Drink Driving

Have you been charged with a drink driving offence? Talk to Us.

The Road Transport Act 2013 contains and governs drink driving laws in NSW. In May 2019, the drink driving laws changed significantly. In particular, the new changes have meant that ‘immediate licence suspensions’ allow police to suspend people for certain drink driving offences on the spot, and the introduction of fines and on the spot licence disqualifications for low range drink driving as opposed to charges in court.

Drink Driving Categories

Broadly, drink driving offences may be broken down into the following categories (normally based on alcohol in one’s breath):

Penalties for Drink Driving Offences

Each of the above offences has a prescribed penalty. Usually, in addition to the court-imposed penalty, a drink driver would normally have their driver licence disqualified for a certain period of time. For some offences, including Mid-range and High-range Drink Driving Charges, the law mandates that every driver is to participate in the Mandatory Interlock Program, unless an exception is applied for.

Penalties that may be imposed in addition to a licence disqualification

Generally, upon sentencing you for a drink driving offence, the court has the power to impose the following penalties:
  1. A Non-Conviction Order with no further penalty (or Section 9(1)(a) order. This order means that the offence is proven, but no criminal conviction is recorded on your criminal record, and no further penalty applies. The matter is simply dismissed with no further penalty.
  2. A Non-Conviction Order (or Section 9(1)(b) order). This is a good behaviour bond without a conviction. You will need to remain of good behaviour (and not breach the good behaviour bond through the commission of another offence that brings you back before the court) for the duration of the good behaviour period.
  3. A conviction with no further penalty pursuant to Section 10A. This means you have been convicted of the offence (and it appears on your criminal record) but no further penalty applies.
  4. A Good Behaviour Bond with Conviction. There are two types of good behaviour bonds with conviction; first, the Conditional Release Order with conviction. This is a good behaviour bond for a period of time with a conviction on your criminal record. The second is a Community Corrections Order. This is also a good behaviour bond for a period of time and usually is accompanied with either community service or supervision.
  5. Community Service Order. This is an order that you perform a certain amount of community service hours. Usually, the community service hours are accompanied by a good behaviour bond and usually the community service hours need to be completed during the duration of the good behaviour bond. The court needs to assess you as suitable to undertake community service if an order of this type is imposed by the court.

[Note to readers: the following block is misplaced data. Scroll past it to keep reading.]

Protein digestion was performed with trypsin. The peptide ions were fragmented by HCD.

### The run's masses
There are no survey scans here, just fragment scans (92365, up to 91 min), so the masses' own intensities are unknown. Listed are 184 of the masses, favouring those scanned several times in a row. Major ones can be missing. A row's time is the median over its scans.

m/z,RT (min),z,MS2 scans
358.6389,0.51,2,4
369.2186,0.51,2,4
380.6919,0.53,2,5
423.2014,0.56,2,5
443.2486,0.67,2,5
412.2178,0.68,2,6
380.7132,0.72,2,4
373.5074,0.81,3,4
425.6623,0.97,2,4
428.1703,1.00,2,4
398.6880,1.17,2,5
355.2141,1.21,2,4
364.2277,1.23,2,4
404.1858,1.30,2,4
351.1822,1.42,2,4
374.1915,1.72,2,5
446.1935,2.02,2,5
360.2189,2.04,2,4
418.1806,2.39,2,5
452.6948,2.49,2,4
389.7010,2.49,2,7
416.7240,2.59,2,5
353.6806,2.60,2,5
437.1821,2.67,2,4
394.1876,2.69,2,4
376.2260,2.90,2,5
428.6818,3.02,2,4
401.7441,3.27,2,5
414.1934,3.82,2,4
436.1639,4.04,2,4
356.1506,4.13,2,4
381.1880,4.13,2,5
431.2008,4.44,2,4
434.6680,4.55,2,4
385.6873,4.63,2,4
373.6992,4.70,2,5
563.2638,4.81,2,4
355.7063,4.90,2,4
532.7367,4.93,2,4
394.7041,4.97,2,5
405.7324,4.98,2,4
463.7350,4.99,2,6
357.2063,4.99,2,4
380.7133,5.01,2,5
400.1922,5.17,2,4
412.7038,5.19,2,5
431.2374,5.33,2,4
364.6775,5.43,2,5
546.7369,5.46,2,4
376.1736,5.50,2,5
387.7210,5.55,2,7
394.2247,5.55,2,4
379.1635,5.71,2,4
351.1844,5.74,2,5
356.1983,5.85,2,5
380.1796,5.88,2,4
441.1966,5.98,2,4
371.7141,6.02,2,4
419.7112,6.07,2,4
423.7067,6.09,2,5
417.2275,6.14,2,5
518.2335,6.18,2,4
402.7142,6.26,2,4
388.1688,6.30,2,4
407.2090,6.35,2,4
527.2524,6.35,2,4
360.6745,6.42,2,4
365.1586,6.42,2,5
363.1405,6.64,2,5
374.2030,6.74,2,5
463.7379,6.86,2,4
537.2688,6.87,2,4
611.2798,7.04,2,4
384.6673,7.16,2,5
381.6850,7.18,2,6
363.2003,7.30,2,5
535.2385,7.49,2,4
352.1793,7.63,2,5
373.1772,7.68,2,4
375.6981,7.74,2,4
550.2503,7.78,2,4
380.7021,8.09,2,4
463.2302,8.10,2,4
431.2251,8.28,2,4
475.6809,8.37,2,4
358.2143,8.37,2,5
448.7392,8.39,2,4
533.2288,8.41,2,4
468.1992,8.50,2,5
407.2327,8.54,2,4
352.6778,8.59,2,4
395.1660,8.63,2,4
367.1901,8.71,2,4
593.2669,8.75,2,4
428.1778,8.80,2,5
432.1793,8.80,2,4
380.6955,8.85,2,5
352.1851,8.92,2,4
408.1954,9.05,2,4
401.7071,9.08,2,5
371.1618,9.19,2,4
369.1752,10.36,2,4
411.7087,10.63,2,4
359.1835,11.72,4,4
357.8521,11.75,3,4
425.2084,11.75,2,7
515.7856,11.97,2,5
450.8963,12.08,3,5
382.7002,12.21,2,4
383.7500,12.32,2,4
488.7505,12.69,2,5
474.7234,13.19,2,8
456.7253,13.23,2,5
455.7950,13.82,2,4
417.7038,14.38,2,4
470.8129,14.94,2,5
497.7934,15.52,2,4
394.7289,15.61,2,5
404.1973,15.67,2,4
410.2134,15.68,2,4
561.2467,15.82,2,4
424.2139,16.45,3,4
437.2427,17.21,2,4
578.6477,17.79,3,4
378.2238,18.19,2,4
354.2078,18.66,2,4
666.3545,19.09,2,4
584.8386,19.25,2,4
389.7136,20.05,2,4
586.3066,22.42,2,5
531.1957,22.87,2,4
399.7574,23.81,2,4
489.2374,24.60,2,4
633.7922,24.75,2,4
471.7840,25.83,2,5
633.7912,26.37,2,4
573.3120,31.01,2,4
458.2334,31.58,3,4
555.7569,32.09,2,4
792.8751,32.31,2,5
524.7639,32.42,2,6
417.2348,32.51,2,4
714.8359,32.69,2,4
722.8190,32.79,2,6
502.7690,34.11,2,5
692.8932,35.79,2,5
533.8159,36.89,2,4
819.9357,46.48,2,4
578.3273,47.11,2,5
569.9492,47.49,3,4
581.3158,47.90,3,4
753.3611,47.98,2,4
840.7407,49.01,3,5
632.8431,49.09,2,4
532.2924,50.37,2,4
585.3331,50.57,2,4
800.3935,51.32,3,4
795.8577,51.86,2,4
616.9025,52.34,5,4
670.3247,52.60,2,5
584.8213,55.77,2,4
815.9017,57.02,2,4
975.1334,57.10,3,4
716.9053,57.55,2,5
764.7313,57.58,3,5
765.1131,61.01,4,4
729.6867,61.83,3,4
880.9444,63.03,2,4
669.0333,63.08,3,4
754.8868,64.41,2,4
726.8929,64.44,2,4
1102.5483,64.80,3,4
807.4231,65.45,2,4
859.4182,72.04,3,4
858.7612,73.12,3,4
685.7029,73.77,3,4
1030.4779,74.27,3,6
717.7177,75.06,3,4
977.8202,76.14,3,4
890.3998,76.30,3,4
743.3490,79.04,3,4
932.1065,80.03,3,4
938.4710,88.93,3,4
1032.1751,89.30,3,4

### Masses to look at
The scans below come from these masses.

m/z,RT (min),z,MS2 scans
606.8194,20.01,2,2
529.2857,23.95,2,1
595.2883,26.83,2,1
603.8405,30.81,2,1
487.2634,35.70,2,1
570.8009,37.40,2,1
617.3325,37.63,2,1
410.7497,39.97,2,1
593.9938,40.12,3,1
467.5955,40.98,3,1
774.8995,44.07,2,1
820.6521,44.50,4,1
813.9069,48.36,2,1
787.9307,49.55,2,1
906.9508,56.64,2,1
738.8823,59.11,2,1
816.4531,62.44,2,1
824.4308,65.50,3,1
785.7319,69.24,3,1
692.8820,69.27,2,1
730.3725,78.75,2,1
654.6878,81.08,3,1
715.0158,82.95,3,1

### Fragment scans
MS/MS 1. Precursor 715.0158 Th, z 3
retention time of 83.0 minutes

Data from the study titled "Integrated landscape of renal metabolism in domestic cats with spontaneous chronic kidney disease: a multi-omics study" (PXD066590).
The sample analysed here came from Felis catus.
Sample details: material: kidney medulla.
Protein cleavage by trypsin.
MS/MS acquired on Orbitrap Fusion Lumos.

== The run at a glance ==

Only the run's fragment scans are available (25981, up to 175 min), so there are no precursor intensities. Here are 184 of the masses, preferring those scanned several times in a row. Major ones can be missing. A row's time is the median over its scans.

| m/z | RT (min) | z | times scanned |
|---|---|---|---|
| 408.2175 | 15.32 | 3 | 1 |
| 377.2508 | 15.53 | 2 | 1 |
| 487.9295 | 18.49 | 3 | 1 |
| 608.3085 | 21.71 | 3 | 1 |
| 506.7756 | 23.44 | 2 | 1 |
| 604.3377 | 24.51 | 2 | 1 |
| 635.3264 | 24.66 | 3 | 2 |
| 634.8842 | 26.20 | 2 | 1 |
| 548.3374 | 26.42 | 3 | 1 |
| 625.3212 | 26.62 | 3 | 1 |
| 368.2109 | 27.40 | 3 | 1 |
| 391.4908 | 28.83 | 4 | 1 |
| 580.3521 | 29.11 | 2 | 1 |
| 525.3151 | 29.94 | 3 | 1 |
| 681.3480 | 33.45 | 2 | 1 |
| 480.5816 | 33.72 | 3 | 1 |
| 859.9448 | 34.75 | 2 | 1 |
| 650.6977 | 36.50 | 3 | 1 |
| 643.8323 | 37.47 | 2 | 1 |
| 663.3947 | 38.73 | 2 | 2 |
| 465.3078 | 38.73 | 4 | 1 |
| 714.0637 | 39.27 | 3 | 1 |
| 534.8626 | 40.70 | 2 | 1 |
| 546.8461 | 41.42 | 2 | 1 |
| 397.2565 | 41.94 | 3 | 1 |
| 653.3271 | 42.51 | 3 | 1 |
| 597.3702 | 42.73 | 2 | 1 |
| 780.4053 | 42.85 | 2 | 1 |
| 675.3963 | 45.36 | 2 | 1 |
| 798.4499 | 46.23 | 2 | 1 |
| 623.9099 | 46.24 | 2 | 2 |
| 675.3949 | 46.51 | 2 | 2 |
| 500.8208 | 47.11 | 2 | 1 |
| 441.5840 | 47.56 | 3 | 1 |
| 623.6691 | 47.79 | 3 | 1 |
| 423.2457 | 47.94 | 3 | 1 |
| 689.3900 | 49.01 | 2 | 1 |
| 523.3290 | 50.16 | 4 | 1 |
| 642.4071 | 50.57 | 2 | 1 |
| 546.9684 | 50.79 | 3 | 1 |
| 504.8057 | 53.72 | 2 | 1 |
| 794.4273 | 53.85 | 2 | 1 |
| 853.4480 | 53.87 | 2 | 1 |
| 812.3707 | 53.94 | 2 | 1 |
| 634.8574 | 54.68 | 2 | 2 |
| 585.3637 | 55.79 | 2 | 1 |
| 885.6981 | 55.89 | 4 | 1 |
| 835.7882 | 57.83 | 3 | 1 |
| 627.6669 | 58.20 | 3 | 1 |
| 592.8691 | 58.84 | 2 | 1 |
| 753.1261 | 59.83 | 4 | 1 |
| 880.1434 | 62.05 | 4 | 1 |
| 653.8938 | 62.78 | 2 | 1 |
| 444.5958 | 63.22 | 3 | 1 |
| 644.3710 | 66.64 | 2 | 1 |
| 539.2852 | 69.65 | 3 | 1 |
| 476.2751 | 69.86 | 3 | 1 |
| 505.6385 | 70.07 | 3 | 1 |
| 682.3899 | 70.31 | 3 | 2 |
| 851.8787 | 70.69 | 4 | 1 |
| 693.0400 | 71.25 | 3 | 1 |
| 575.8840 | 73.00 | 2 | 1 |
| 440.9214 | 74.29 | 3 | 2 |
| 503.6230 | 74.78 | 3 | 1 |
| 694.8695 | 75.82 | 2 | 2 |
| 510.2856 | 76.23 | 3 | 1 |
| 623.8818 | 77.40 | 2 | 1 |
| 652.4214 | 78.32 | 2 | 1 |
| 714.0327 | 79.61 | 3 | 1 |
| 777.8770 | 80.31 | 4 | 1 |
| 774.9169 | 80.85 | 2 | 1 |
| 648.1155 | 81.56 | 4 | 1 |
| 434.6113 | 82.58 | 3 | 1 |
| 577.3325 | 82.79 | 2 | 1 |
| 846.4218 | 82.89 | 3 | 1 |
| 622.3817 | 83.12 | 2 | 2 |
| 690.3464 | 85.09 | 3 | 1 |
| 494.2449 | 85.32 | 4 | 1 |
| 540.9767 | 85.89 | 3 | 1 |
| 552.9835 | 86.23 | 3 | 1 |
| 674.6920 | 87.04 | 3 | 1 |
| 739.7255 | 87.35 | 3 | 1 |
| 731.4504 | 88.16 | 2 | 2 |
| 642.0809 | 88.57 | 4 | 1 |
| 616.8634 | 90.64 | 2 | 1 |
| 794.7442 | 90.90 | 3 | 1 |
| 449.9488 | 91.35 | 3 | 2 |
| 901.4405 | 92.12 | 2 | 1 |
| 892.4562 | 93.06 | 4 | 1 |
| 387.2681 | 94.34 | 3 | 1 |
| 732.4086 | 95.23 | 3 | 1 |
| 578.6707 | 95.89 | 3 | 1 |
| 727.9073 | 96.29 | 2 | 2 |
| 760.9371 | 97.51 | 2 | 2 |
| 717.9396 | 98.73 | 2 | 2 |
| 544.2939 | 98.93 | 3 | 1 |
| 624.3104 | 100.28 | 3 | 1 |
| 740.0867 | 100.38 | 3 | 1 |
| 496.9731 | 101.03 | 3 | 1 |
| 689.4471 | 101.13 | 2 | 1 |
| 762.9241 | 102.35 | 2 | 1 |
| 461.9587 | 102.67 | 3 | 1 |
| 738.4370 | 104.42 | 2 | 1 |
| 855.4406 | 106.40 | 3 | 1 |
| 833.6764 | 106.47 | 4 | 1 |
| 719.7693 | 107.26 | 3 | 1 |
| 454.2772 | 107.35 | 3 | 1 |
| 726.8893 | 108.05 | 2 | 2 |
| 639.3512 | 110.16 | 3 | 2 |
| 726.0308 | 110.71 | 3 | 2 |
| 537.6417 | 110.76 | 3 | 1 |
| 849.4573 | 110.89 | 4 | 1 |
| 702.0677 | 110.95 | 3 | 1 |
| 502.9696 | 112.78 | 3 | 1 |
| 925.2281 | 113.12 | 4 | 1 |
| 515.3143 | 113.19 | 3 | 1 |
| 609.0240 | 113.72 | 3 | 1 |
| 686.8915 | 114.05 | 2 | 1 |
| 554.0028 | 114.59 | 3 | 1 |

6. An Intensive Corrections Order. This is an alternative to full-time jail. This order is usually imposed for very serious offending and is a direct alternative to you spending time in jail. An Intensive Corrections Order is usually ‘intense’, and will incorporate community service hours, a good behaviour bond, and stringent conditions during the duration of the order. If you breach an Intensive Corrections Order, the Parole Authority has the power to impose a period of full-time jail upon you (depending on the level of the breach).
  7. Full-time jail. This is an order that you spend a certain period of time in jail. Serious drink driving offences and repeat offences generally attract these penalties. An order imposing full-time jail is usually an order of last resort, and the court must consider the availability and appropriateness of other alternative penalties before imposing a period of full-time jail as a penalty. It is important that you are represented by a knowledgeable and competent criminal defence lawyer if charged with serious drink driving offences.

Mandatory Interlock Program for some offences

Offences relating to Mid-range and High-range drink driving attract an immediate licence suspension by police at the road-side (in most cases), and always attract the implementation of the Mandatory Interlock Scheme. The Mandatory Interlock Scheme refers to the installation of an interlock device into the intended vehicle to be driven by a person who, upon conviction of certain drink driving offences, must blow into the device (and record a NIL reading of alcohol) to start the vehicle.Contact us if you or anyone you know has been charged with a drink driving offence. We specialise in drink driving law, and are able to assist you.

Page Author: Saba Rezae - Traffic Lawyer Sydney

Saba Rezae is our Principal Lawyer and founder of Rezae & Co Lawyers who has practised exclusively in criminal and traffic law for several years. His exceptional results and ability to provide legal service at the highest standard saw him head-hunted by the largest specialist criminal law firms in NSW and was quickly promoted to Senior Lawyer before establishing his own practice.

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